PCI-DSS and how we messed up the scope

pci-compliance

Reflecting on challenges of a recent PCI-DSS project for a client and the key learning points for an effective implementation

People team challenges – having a team to champion the project

When we started the PCI project, we were faced with multiple changes in the client’s project manager and so the project was like a car unable to start on a cold morning (for those old enough to remember there were such cars back in the 80s!).

Eventually, by working with the client, the musical chairs stopped and we had a stable project team to champion the PCI-DSS project.

The importance of the scope

By then, so many changes had been made in the systems and people that we were asked to rescope the work.  Now, scope in any PCI-DSS project is absolute key. If you start wrongly, you will definitely go down the rabbit hole and never come out.

(Mis)Understanding the process flows

The client described how the credit card data was fed into their system through the credit card terminals connected to their POS systems in their nationwide store network.

Initially, we were quite surprised that credit card data would be flowing back into the retailer’s system so they could do their reconciliation.  Our experience suggested that retailers would simply transit credit card information through the credit card terminals to the acquiring bank and then receive back a transaction ID or approval code.

Further enquiries got the same answer and we were assured that the information would be ‘encrypted’ and stored in ‘encrypted’ form.

On the basis of their answers, the client expected to undergo an onerous Self-Assessment Questionnaire, consisting of over 320++ questions!

Managing information

Our team took their word for it, and began the project by asking them to draw out their process flows so we could assist them in scoping their systems and completing an asset inventory (a key part of the PCI-DSS programme) together.

And this was where things got a little messy.

Because they insisted the credit card terminals that were interacting with the cards belonged to the acquiring bank and they had no influence over it, they did not have an asset list.

Also, with a significant number of branches it was difficult to provide an asset list to cover all relevant hardware and software across the portfolio.

The pushback caused the project to once again grind to a halt. Without a scope confirmation, we could not start any PCI implementation for them, in case we over-committed or under-committed on the plan.

Benefits of documenting process flows

The project was being worked out at management level for a long time before it was brought up to the director level, but once it did, things began to move.

We decided to go on the ground to a few of the store locations to really see what was going on.

What we found out surprised everyone:

Credit card information indeed never flowed back into the client’s system!

Getting the terminology right

The so-called ‘encrypted’ credit card information from the bank that was supposedly sent back to the client after the authorization, was in fact, ‘truncated’, not ‘encrypted’.

Apparently, the client had thought these were the same thing.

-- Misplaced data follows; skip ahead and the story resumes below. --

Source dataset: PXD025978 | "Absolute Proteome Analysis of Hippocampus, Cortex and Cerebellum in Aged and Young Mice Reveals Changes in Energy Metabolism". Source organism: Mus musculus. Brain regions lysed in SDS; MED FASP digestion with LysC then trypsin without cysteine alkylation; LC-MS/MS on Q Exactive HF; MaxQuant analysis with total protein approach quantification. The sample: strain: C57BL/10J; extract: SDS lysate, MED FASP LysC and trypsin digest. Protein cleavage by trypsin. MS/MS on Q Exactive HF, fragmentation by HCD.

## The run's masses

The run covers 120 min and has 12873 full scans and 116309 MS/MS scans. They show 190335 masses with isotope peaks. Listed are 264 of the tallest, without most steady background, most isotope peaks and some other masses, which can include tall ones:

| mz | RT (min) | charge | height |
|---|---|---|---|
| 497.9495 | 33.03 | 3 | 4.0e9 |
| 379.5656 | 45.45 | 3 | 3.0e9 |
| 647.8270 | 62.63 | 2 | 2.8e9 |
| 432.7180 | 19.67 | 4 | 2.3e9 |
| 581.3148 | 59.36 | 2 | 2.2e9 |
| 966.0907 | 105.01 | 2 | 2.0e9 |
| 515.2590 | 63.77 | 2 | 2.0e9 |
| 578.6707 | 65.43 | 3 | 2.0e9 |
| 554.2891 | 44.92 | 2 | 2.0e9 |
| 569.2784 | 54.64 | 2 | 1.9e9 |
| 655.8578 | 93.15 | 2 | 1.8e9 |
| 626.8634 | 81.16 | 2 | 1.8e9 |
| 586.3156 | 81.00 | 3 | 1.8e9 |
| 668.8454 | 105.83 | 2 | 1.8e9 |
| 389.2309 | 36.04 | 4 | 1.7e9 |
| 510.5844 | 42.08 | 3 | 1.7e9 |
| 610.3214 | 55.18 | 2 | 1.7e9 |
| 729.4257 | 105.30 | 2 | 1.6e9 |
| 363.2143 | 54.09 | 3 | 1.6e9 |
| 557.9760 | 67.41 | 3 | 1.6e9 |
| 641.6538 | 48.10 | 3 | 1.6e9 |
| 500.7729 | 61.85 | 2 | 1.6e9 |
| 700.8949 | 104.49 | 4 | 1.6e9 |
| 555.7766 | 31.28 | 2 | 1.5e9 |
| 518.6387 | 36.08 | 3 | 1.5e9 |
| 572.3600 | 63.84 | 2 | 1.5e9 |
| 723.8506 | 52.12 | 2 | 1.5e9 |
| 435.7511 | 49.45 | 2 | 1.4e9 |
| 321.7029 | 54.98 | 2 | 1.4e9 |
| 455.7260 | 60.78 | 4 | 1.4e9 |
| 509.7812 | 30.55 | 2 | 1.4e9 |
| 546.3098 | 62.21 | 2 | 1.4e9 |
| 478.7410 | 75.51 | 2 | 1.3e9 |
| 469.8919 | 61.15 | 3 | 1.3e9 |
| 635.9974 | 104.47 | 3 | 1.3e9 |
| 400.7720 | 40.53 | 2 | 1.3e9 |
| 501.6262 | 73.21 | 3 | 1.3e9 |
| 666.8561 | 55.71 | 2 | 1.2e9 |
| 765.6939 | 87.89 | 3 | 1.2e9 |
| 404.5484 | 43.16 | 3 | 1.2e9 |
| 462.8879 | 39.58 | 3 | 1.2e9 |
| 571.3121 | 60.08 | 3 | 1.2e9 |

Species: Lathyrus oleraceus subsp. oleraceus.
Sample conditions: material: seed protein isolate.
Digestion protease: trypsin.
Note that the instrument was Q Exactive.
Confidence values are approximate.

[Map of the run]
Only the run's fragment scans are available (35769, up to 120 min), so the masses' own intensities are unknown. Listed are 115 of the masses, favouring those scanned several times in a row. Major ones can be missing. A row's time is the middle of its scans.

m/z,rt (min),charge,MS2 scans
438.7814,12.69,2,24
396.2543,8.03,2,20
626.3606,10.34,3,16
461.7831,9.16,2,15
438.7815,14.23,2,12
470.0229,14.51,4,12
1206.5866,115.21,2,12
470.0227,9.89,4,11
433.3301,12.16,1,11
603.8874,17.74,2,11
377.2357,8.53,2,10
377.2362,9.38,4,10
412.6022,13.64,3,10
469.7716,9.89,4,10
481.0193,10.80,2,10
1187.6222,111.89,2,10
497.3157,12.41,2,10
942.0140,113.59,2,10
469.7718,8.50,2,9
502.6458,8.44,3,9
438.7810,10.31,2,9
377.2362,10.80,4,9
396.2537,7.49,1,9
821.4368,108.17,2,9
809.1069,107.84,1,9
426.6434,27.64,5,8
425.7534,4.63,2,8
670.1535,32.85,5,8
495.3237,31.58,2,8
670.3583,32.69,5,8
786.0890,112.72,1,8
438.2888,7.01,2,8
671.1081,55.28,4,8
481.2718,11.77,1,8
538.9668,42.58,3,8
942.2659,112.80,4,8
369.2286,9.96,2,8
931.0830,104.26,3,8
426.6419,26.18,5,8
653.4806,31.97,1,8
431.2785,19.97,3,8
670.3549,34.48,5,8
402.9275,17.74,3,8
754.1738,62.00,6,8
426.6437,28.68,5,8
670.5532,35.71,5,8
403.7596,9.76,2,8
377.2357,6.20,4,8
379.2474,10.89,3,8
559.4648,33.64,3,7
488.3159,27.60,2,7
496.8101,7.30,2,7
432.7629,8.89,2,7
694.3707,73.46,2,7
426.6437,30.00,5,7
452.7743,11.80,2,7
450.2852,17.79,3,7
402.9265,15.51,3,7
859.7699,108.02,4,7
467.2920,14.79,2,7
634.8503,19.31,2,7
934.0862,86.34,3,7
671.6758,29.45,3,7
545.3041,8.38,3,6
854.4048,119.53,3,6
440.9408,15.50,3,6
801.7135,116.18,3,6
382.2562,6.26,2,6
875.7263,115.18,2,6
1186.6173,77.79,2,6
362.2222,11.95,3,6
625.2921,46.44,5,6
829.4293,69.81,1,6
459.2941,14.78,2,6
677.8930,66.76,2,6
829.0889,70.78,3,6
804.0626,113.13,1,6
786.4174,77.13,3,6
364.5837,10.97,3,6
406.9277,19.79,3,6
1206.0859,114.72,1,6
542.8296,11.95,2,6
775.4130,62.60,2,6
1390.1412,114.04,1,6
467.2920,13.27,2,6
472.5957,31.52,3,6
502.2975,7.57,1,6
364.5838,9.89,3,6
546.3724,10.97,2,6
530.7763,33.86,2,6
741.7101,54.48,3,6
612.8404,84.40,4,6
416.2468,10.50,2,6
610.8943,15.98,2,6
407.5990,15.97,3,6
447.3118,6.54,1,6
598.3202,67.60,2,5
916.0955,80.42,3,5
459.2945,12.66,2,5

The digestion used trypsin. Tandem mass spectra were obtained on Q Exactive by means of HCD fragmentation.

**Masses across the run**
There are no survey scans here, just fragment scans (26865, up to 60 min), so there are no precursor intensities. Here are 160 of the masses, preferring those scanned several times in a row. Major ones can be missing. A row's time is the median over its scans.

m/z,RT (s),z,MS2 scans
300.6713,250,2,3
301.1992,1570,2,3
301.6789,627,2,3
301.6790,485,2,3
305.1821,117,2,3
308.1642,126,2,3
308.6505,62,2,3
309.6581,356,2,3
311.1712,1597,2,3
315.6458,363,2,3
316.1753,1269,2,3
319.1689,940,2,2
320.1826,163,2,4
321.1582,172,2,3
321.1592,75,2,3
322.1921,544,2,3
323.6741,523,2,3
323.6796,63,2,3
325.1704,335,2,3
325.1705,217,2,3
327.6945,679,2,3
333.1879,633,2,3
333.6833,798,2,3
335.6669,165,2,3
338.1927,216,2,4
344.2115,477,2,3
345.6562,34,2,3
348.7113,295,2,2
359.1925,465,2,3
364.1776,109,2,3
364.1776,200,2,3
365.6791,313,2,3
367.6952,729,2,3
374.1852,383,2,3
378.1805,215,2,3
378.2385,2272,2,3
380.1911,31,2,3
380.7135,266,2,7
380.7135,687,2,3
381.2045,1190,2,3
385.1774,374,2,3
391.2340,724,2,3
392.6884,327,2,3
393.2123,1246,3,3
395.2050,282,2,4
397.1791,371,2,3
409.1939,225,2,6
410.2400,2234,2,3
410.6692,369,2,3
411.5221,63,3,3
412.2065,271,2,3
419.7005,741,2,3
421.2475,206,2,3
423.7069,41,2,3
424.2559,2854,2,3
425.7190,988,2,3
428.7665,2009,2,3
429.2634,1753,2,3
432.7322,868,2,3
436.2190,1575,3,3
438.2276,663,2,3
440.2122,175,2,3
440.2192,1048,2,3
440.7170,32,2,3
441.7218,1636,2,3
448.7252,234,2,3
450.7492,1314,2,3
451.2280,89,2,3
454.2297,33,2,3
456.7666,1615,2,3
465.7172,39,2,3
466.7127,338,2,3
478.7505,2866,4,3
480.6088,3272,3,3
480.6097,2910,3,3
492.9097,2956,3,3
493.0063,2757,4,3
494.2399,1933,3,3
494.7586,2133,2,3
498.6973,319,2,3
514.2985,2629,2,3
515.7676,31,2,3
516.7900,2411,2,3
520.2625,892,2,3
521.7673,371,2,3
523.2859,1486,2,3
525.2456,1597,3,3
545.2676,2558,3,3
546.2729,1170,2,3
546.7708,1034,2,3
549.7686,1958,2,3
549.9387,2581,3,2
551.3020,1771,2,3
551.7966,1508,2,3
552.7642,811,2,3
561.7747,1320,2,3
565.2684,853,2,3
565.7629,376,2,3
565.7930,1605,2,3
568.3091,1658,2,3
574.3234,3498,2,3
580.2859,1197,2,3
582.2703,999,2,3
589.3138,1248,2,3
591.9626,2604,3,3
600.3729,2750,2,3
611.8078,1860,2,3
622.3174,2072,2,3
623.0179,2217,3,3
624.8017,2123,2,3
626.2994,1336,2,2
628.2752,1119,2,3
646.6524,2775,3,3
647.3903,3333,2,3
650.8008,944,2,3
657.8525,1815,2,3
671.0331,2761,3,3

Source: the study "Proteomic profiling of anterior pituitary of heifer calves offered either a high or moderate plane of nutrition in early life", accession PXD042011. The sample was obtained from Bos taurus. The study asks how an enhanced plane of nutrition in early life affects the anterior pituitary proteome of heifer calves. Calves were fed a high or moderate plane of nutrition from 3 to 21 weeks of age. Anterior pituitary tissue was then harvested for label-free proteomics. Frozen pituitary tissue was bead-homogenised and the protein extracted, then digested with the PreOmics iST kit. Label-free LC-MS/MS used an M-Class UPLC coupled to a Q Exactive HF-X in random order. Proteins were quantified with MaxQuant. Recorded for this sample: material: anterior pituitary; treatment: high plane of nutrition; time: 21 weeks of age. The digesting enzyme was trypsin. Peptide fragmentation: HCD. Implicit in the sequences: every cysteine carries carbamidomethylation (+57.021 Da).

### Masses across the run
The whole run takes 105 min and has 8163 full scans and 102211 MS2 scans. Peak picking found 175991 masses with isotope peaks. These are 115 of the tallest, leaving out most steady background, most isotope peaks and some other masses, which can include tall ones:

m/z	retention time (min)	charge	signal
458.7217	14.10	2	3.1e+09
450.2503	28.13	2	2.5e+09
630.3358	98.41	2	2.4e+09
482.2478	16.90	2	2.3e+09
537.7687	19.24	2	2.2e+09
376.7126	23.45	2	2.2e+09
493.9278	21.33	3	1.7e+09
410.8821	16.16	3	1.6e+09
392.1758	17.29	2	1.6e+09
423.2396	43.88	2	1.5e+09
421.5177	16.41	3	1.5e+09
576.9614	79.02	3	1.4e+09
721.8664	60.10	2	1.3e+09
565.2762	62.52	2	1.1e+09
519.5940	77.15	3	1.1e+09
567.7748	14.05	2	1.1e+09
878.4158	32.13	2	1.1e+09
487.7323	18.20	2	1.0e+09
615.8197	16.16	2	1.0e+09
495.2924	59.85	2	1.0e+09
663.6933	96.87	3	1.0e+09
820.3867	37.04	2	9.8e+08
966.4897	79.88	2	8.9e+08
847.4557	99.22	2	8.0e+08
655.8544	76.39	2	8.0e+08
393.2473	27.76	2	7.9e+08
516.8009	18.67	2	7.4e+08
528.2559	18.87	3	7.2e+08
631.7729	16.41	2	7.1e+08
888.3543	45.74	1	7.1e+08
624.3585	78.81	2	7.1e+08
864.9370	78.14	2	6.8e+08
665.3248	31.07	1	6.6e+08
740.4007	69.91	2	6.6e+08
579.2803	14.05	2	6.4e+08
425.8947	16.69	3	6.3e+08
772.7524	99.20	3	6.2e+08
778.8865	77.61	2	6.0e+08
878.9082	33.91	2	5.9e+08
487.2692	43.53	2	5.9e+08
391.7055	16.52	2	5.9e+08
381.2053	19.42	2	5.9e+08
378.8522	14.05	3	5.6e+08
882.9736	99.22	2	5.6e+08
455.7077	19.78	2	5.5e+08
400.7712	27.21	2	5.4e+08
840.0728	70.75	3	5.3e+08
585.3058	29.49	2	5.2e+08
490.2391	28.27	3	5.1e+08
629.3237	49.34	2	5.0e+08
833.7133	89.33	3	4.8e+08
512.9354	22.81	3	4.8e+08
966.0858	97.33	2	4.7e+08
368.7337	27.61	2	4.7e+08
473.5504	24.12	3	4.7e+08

In PCI speak, encrypt means to protect credit card details by making the information unreadable with a key. The main reason is that there is a need to ‘de-crypt’ the information back again.

Truncation, on the other hand, meant that the card number itself, when sent has already its numbers ‘X’ed out. This is different in a sense that truncated card information is NOT card information because the critical numbers have already been X’ed out, leaving (usually) just first six and last four numbers of the credit card number visible.

Immediately, it was like a light being flipped on.

The team worked hard to optimize the scope by confirming the other flows and observing live transactions take place.

At the end of a 2 day onsite scoping assessment, we concluded that this client was eligible for a much reduced – only around 80 questions – assessment and then by filtering further, we pared down their compliance questions to only 40 reducing the scale of this compliance project by more than 85%.

Key messages

The takeaway here, from our experience would be:

  1. All PCI-DSS assignments require a stable and strong project team – get the right people, in the right place, with the right focus
  2. Understand the client’s terminology and descriptions and then check and check again. Ensure that you start from the best position, and not chasing the wrong end of the stick.
  3. For PCI-DSS merchant compliance it is essential to explore if the client is eligible for any reduction in the scope and don’t just go with the default. The time and cost elements of getting this wrong could be very substantial.
  4. Nothing beats being onsite and to undertake live walkthroughs of the actual processes. In this case, the earlier the better, so the assignment can be properly scoped.  A different set of eyes might be able to unlock the project obstacle – and in our case, it was essential to have the onsite scoping exercise.

Finally, because of these findings, the compliance is now ongoing and finally we are seeing the light at the end of the tunnel.

If you have any queries on your scope or compliance on PCI-DSS, drop us an email at pcidss@pkfmalaysia.com and we will get back to you ASAP.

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